JP Chess club provides community in J.P. Licks


Sanjana Sanghani

Two men play chess outside of J.P. Licks on Centre Street. Every week on Thursday nights, the JP Chess Club draws dozens of Boston residents to the ice cream shop.

Sanjana Sanghani, news staff

With a smile on his face, Jamie Williams welcomed members of Jamaica Plain Chess Club into the J.P. Licks on Centre Street — encapsulating the intimate and casual environment Williams said he hopes to capture at every meeting. Each week, dozens of chess players crowd the ice cream shop to play for a few hours.

Established in July 2021 by Williams, the Jamaica Plain Chess Club, or JP Chess, includes over 100 members. Williams said he’s now finally able to come back to the game of chess after a 20-year break he took to focus on his career and family. 

“I’m semi-retired from being an auditor now, so I had the time to set something up,” Williams said. “Before JP Chess, I was traveling all the way to the Medford Chess Club on the weekends. I even joined a little group in Brookline that was only about four to five people and sometimes no one would turn up. So, my wife actually said to me, ‘Why don’t you set up something locally?’… I kind of filled that void in a way.”

In comparison to other Boston chess clubs, Williams said JP Chess has an emphasis on community. For instance, there are no dues or fees to pay for equipment and tournaments — the club is supported simply by donations from members and small businesses.

“From the beginning, I wanted to have somewhere where people can just turn up and play,” Williams said. “In fact, our first donor was when I was sitting in my dentist’s chair and I asked my dentist whether he wanted to donate some money. He gave me $70. Gradually, I then approached other businesses.”

Williams approached J.P. Licks in July 2021. The location has since developed a partnership with JP Chess by providing a venue. Every Thursday evening, approximately 20 to 24 members gather on the outside tables to play. It’s a win-win situation, Williams said, as people walking by become naturally curious when they see individuals playing chess in front of an ice cream shop.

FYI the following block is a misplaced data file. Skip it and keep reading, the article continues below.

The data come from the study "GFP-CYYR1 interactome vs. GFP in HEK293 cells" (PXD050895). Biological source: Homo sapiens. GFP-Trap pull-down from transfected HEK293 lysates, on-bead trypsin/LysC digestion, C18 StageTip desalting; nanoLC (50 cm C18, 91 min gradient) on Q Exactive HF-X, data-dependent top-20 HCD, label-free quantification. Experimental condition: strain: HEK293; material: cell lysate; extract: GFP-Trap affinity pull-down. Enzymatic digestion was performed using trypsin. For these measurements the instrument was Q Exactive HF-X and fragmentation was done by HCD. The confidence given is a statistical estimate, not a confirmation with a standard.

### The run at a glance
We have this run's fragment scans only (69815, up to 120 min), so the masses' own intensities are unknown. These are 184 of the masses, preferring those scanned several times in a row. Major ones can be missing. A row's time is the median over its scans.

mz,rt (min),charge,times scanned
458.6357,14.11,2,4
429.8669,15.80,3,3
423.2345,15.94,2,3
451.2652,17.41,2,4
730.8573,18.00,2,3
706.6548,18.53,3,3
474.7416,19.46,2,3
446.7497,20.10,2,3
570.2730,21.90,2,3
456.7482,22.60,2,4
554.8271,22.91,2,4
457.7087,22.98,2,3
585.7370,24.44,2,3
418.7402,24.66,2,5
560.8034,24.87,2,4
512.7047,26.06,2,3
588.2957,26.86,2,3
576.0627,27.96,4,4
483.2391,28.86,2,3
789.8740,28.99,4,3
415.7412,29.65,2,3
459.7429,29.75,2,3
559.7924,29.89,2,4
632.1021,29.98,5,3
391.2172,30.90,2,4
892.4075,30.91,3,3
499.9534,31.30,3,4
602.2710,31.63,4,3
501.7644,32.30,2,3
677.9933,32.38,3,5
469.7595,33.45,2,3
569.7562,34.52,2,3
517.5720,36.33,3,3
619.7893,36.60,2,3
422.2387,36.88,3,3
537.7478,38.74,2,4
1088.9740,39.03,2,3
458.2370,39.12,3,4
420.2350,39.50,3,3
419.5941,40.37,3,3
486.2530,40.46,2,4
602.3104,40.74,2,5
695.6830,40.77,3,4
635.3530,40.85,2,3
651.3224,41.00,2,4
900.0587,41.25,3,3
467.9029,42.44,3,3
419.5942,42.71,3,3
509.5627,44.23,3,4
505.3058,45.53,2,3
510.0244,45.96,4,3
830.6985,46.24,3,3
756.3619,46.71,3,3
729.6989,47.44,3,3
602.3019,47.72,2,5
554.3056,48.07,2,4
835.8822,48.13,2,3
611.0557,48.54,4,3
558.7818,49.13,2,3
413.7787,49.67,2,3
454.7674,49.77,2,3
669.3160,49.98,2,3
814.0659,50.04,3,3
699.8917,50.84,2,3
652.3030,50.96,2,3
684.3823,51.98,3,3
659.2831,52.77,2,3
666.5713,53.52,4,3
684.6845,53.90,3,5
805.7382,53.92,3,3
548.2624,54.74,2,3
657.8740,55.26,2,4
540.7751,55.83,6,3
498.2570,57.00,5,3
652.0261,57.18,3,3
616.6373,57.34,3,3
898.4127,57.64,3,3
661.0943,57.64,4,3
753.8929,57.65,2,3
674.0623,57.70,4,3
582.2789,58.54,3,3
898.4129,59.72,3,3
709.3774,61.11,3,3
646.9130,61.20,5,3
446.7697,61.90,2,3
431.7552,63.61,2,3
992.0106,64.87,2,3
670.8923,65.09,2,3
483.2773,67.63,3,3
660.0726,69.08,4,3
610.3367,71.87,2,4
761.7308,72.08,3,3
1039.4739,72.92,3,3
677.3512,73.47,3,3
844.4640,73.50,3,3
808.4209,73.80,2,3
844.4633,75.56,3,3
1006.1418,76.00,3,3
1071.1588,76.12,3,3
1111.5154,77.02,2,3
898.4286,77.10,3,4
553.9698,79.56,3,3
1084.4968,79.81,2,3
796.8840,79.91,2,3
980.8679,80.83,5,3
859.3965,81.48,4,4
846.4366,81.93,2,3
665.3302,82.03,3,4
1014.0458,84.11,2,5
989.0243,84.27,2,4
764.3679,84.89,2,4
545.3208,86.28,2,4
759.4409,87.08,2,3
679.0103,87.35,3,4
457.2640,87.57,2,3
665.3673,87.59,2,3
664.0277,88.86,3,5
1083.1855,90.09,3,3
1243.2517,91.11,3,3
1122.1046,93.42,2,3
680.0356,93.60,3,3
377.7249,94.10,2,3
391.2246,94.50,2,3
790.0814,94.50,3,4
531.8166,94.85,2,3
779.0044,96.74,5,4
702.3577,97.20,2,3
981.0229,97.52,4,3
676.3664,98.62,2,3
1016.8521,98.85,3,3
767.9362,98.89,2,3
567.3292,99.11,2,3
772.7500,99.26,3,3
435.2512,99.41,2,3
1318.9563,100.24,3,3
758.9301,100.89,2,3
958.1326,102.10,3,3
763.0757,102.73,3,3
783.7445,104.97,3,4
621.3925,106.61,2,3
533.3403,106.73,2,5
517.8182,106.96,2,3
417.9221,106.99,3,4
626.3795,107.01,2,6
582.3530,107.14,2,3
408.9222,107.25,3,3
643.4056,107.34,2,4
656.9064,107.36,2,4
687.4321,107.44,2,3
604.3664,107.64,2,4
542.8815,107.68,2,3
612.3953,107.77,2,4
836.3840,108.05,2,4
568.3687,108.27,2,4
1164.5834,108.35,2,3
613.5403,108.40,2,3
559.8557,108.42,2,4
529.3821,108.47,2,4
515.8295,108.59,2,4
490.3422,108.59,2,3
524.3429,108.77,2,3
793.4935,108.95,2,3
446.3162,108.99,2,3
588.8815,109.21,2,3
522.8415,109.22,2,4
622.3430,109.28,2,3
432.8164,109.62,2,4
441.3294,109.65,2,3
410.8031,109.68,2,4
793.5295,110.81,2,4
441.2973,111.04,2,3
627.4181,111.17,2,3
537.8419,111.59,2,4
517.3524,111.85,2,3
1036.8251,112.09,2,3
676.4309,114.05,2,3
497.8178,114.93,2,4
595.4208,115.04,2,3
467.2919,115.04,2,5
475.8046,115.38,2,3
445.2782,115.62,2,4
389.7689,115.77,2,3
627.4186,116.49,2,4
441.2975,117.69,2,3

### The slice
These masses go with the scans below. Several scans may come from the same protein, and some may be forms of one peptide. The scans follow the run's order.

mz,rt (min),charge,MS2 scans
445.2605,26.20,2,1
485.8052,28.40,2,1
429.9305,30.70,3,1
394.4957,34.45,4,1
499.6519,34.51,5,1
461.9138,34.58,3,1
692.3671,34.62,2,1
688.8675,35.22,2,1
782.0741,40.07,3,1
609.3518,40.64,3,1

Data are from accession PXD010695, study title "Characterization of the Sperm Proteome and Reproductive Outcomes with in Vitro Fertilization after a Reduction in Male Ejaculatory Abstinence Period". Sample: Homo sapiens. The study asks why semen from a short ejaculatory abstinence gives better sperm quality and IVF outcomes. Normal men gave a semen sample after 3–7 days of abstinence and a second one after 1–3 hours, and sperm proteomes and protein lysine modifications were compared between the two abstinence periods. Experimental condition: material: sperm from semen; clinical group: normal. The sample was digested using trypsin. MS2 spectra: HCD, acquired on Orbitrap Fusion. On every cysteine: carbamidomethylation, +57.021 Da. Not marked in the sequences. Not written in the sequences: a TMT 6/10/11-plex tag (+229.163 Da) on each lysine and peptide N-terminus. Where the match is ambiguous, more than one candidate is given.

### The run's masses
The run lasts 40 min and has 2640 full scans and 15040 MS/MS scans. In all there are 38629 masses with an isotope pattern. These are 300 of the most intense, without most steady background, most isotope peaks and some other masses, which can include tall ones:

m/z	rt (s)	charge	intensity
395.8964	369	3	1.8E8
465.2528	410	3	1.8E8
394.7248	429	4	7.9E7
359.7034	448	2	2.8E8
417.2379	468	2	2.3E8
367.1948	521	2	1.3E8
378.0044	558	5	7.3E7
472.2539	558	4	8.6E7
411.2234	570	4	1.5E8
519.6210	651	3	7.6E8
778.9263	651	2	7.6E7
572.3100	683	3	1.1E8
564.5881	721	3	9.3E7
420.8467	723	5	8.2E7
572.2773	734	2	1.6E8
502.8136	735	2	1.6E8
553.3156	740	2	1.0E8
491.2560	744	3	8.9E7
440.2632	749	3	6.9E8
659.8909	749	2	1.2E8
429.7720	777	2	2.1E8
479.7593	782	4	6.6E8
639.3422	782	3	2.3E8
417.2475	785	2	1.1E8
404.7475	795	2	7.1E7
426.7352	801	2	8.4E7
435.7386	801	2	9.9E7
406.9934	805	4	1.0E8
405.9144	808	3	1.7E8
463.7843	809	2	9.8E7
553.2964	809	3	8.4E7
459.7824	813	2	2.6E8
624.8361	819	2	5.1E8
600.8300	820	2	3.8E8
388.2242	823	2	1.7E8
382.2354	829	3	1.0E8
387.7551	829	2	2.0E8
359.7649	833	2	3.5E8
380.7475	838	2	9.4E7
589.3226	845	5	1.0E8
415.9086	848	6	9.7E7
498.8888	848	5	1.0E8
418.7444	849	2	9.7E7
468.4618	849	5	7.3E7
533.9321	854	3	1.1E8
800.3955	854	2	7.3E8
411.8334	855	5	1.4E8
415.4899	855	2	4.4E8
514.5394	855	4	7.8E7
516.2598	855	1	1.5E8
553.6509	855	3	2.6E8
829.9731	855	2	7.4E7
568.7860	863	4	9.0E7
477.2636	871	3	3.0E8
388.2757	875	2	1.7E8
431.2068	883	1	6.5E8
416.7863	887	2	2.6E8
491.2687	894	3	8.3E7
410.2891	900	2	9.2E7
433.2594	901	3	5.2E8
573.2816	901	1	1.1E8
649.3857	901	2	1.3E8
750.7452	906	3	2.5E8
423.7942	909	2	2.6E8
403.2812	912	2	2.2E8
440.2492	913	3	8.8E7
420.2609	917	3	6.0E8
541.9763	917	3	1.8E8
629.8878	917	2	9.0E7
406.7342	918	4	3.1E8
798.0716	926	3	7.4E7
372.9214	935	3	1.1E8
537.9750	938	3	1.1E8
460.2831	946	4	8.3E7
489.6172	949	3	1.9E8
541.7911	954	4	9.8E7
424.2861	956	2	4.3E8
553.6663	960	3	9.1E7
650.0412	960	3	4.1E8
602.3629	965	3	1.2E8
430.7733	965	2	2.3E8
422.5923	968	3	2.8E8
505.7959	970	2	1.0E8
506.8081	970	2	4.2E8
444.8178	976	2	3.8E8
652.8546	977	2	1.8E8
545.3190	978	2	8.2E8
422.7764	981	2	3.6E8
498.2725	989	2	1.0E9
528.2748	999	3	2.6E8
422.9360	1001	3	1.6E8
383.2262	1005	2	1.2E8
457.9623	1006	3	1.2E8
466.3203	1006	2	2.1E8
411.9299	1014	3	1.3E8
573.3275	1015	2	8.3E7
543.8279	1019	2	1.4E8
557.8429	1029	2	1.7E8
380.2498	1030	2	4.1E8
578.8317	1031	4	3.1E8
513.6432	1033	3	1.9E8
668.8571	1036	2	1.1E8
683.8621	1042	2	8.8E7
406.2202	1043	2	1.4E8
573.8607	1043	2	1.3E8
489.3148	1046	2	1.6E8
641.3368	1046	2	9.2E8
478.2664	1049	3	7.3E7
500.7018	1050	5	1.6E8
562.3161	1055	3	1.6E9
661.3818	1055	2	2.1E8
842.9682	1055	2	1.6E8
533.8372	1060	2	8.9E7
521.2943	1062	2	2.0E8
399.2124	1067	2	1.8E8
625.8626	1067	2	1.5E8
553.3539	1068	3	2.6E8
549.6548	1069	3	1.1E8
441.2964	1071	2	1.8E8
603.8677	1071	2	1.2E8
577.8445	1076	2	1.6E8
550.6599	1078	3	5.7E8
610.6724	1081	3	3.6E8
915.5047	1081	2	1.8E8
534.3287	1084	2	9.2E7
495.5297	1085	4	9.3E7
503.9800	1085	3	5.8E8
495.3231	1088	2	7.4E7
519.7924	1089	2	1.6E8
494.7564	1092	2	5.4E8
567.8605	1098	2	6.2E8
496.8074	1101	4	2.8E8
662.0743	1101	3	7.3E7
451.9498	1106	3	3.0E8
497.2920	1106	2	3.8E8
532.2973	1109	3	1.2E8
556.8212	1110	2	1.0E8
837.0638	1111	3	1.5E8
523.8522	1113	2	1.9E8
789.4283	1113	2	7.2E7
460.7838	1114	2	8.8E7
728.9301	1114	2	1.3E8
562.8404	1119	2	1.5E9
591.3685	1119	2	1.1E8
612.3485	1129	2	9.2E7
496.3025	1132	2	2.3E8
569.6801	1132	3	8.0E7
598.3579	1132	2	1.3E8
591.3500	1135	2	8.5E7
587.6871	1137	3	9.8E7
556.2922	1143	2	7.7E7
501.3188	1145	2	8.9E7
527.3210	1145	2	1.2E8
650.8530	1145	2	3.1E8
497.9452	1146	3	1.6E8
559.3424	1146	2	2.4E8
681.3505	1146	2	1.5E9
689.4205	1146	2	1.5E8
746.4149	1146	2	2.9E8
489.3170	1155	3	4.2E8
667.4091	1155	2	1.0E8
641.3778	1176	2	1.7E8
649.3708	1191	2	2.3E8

“In my opinion, J.P. Licks has also gotten a bit of business,” he said. “The people walking by see us playing chess and get excited. A lot of times, they continue to watch and grab an ice cream as well.” 

The club hosts a number of tournaments. While there are regular matches over the summer and winter, every three months, the organization also holds a quarterly blitz in which members can play fast chess in five- minute rounds. It was at one blitz tournament that national master Ryan Young was first introduced to the club. A national master is designated by the United States Chess Federation to players with a rating higher than 2200.

“I just showed up for fun,” Young said. “I’ve always liked to play street chess. Especially since the pandemic, chess has only been online, and you kind of miss the tactile element of social playing.”

Similarly, member Mark Houston said that JP Chess offers a more multidimensional experience when playing face-to-face compared to playing online. 

“I like face-to-face. It’s very satisfying to see a nice sequence of moves, especially when you get to pull your traps that you’ve learned. It’s kind of cool to see that in action. And afterward, it’s fun to go over the game with your opponent,” Houston said.

Williams said his hope for the club is to bring the community together, as well as to simply enjoy the game of chess.

“The beauty of it is, regardless of where they’re from, their profession or background, when they sit down at the chess table, it’s kind of like equal ground,” Williams said. “All the differences become meaningless. … It’s beautiful to watch the breaking down of barriers over a common interest.”